AC Not Cooling Car – Advice on Freon Leak
DennisB WiseAutoTools.com © Summary: Below is a series of questions and answers from a previous AC article of mine. A visual inspection is the first thing to do when looking for a refrigerant leak. Most car AC systems have UV dye which make looking for problems easier. If unsure about UV dye being in your car’s air conditioning system, look under one of the service port caps. A yellowish green may appear. It’s best to use a UV light, also known as a black light, when looking for the dye to reveal a leak, but sometimes it’s visible with the naked eye.
Question from Mike – I have a 2004 Hyundai Santa Fe. The first time the problem started, it was blowing hot air. I noticed the clutch on compressor not kicking in. I added freon from local parts store and got cold air but noticed a bubbling around low line port schrader valve. The next day it blew hot again, changed schrader valve topped off freon to 45 on low side blew fine but by the next afternoon was hot again. Got home to find a lime yellow/green oily spot on floor in garage. What do you think?
Answer – Mike, it’s common to have a few bubbles from the schrader when you first disconnect the hose. But, 45 is too high on low side, may of overcharged (at 1500 RPM’s). The dye on the floor could have been from the actual leak or from the system relieving itself of the excess pressure if it was overcharged. I would clean everything, make sure at least 50 psi is in the system with it off (static pressure) and check for leaks using electronic leak detector and/or UV light. Good Luck.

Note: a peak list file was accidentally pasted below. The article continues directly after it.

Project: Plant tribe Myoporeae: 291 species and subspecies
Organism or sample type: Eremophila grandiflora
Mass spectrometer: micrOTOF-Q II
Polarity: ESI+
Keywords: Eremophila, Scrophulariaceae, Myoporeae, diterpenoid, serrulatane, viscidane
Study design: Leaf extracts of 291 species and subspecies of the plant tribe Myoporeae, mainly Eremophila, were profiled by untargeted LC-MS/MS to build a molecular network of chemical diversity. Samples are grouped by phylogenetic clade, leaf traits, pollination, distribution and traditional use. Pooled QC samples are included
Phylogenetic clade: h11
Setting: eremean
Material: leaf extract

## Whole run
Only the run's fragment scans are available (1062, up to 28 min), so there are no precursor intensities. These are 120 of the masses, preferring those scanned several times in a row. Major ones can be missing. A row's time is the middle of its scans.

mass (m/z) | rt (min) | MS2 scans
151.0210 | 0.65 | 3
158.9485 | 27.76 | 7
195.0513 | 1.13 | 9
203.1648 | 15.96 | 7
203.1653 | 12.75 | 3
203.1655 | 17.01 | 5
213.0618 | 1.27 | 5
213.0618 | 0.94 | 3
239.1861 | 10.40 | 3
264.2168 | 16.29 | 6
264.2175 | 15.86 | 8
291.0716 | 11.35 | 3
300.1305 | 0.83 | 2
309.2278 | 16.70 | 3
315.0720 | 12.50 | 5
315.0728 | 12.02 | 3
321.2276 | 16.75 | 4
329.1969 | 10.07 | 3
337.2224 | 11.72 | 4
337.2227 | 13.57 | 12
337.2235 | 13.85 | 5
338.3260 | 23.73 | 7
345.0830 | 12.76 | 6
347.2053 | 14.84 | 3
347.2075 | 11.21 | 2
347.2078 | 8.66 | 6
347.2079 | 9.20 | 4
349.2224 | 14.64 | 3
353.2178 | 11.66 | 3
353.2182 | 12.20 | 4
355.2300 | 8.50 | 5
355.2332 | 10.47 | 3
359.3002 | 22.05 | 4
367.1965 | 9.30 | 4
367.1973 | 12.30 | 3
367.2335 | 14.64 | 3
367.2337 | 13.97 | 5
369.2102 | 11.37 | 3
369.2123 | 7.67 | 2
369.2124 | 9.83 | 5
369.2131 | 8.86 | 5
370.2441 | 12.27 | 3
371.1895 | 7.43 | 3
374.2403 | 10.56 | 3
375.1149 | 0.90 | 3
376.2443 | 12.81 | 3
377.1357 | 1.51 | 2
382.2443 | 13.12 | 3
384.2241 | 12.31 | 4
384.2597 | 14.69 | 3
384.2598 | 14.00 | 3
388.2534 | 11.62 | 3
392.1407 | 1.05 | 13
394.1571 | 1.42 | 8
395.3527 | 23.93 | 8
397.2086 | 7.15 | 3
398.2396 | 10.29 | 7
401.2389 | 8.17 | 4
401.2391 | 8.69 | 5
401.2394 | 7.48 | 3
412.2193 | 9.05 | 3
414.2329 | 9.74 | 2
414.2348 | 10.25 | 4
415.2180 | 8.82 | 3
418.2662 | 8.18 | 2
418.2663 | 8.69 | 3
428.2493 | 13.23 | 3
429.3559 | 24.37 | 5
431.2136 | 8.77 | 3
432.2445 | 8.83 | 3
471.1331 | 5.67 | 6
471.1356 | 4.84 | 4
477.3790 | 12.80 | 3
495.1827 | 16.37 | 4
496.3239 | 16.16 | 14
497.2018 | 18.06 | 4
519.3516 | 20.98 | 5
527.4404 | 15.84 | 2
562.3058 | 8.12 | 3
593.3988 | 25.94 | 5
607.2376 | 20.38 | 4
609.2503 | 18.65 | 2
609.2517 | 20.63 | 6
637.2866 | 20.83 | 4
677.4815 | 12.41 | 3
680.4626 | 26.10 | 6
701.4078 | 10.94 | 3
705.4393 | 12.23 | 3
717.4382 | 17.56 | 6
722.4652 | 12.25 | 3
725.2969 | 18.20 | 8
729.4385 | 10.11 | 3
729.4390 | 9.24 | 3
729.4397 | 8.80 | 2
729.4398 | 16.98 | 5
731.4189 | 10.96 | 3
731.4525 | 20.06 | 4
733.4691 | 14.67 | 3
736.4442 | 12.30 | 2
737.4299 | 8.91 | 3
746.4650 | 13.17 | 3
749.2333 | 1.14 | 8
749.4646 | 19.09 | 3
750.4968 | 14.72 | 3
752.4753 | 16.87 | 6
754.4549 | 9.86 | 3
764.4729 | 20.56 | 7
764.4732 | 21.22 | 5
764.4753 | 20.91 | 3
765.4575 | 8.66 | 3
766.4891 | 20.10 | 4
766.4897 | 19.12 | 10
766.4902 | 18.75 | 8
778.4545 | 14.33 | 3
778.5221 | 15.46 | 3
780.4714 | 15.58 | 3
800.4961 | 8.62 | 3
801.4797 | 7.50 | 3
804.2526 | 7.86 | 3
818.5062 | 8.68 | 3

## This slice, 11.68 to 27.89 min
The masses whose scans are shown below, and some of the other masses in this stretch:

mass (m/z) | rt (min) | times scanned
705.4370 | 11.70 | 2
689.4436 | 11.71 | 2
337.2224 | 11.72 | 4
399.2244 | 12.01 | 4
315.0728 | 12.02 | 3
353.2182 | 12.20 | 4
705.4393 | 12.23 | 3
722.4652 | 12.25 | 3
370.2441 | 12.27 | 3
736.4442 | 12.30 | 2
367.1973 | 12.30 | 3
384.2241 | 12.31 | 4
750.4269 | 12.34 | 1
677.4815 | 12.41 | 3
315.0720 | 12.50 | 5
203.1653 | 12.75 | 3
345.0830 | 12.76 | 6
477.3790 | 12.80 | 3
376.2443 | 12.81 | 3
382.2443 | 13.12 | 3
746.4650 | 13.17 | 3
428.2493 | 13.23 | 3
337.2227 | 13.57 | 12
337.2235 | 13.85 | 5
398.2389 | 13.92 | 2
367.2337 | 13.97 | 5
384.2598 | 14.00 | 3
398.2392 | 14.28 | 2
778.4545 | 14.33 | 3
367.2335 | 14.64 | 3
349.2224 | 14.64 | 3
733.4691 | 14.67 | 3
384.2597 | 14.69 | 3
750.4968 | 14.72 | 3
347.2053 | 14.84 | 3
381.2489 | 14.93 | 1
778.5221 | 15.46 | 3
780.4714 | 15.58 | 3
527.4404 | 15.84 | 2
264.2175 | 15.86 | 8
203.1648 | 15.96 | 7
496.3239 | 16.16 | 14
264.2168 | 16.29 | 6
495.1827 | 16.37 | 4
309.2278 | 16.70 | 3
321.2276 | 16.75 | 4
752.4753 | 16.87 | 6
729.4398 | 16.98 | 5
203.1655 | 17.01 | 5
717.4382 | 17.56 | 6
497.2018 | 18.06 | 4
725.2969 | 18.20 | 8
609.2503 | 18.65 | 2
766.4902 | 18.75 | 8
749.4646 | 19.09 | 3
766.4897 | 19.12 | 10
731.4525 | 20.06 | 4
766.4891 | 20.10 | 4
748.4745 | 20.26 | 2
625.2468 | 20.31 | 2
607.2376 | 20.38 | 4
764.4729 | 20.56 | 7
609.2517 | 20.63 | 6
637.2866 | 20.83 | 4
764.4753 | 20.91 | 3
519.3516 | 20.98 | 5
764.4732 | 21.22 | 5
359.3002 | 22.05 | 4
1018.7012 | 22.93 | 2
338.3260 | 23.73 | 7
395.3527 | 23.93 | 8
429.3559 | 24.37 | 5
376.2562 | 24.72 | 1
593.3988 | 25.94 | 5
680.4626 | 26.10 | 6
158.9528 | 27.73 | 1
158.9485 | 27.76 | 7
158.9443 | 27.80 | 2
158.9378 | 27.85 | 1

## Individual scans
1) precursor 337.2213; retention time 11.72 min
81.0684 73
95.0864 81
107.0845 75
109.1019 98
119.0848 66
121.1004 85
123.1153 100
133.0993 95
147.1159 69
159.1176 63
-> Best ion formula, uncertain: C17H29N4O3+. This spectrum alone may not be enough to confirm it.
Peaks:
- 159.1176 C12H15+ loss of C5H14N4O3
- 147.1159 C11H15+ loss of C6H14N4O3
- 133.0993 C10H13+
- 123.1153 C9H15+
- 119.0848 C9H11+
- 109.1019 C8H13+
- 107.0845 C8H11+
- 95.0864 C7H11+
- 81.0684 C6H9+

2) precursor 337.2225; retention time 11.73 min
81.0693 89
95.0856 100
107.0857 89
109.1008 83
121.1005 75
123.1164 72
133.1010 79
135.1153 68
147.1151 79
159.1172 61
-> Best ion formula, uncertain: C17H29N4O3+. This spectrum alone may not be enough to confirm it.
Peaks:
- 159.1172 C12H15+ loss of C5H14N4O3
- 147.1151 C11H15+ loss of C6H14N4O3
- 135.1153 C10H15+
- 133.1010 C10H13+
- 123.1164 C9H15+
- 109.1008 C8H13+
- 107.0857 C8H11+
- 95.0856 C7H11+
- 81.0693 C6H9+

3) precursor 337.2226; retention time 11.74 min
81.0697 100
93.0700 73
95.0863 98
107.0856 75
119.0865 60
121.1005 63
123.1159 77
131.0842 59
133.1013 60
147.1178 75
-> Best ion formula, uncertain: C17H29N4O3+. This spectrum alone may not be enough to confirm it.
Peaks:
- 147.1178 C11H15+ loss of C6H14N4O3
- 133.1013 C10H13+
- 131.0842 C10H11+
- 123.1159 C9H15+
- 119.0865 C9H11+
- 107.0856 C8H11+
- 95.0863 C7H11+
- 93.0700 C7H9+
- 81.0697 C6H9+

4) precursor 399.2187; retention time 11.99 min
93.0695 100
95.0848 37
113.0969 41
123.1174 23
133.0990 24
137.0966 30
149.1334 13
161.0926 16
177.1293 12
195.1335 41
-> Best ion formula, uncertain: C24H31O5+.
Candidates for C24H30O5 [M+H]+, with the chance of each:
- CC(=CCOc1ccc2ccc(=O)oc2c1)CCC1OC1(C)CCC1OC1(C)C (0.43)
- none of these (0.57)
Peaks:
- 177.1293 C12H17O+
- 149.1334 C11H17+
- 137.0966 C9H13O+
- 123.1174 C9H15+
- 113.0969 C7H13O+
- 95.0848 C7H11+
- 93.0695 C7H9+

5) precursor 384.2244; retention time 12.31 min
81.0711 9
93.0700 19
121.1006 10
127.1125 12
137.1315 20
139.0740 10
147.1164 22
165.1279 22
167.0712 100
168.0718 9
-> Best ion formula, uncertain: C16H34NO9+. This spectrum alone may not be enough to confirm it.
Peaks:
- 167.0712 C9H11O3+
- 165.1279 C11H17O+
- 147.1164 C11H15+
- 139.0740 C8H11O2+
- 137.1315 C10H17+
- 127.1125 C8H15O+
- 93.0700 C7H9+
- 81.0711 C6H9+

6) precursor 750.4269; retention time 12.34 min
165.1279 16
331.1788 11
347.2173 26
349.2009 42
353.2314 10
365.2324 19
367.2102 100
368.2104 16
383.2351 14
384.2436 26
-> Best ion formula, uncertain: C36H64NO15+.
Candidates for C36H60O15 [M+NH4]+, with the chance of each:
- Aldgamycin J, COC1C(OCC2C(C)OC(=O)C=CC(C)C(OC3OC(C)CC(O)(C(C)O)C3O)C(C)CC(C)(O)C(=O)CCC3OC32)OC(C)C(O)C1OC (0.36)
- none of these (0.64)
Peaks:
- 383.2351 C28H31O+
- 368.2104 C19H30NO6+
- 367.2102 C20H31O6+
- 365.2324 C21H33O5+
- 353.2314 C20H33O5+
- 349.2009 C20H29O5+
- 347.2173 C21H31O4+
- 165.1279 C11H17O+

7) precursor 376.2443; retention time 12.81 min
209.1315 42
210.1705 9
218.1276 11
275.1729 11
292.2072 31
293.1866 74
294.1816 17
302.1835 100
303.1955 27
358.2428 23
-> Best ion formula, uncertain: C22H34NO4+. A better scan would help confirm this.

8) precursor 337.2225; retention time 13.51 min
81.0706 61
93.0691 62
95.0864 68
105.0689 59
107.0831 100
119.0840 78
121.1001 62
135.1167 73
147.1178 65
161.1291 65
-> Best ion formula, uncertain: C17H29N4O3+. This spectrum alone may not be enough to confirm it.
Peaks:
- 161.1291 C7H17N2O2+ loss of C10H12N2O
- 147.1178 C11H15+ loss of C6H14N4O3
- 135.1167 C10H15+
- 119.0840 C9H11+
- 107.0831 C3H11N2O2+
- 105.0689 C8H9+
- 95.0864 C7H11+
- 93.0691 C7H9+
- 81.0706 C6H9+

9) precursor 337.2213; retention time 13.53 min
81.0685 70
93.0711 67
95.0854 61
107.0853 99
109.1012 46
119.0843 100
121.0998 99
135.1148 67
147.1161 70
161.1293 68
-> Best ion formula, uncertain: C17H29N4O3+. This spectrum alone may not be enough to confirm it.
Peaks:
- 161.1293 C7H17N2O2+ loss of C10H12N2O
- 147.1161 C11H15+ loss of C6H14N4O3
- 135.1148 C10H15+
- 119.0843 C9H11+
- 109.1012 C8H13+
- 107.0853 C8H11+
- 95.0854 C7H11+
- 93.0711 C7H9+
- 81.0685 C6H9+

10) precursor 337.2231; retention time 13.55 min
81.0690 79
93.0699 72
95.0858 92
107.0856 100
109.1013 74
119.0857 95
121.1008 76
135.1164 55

From Mike : Thanks will try may get back to you soon.
Mike’s follow-up – I checked around, under, and atop engine compartment where a/c lines and compressor lies… Using a UV light (blacklight) found dye in the crease on the two piece housing of the compressor and nowhere else. Does this mean I may have overpressurized the unit and now need to replace it?
Answer – Mile, you know there was a leak already, that’s why you added Freon. The dye on the seam of the AC compressor housing indicates a leak regardless of if you caused it or not. It should be replaced and the rest of the system should be checked (in case there’s more leaks). With an electronic leak detector, you can check all the AC components that are hidden like the evaporator (and expansion valve) in the dash. You most likely didn’t cause a leak because there’s a pressure relief valve that will vent pressure if needed. Sometimes the pressure relief valve is located on the back of the compressor and also most systems will turn the compressor off when the pressures reach around 450 to 500 psi on the high side. Good Luck.
Mike – If no other leaks are found, can I replace just the compressor or do I need to replace the expansion valve or other components? Finances are tight. Thanks for your help.
Answer – Mike, some compressor warranties will require the expansion valve and dryer to be replaced. Some will only require just the dryer to be replaced. If I had my choice and the compressor just leaked like yours and didn’t “lock up” which could put trash/debris in the system, I would replace the compressor and dryer and skip the expansion valve. Check with the parts store though to see what is required for the warranty. Good Luck.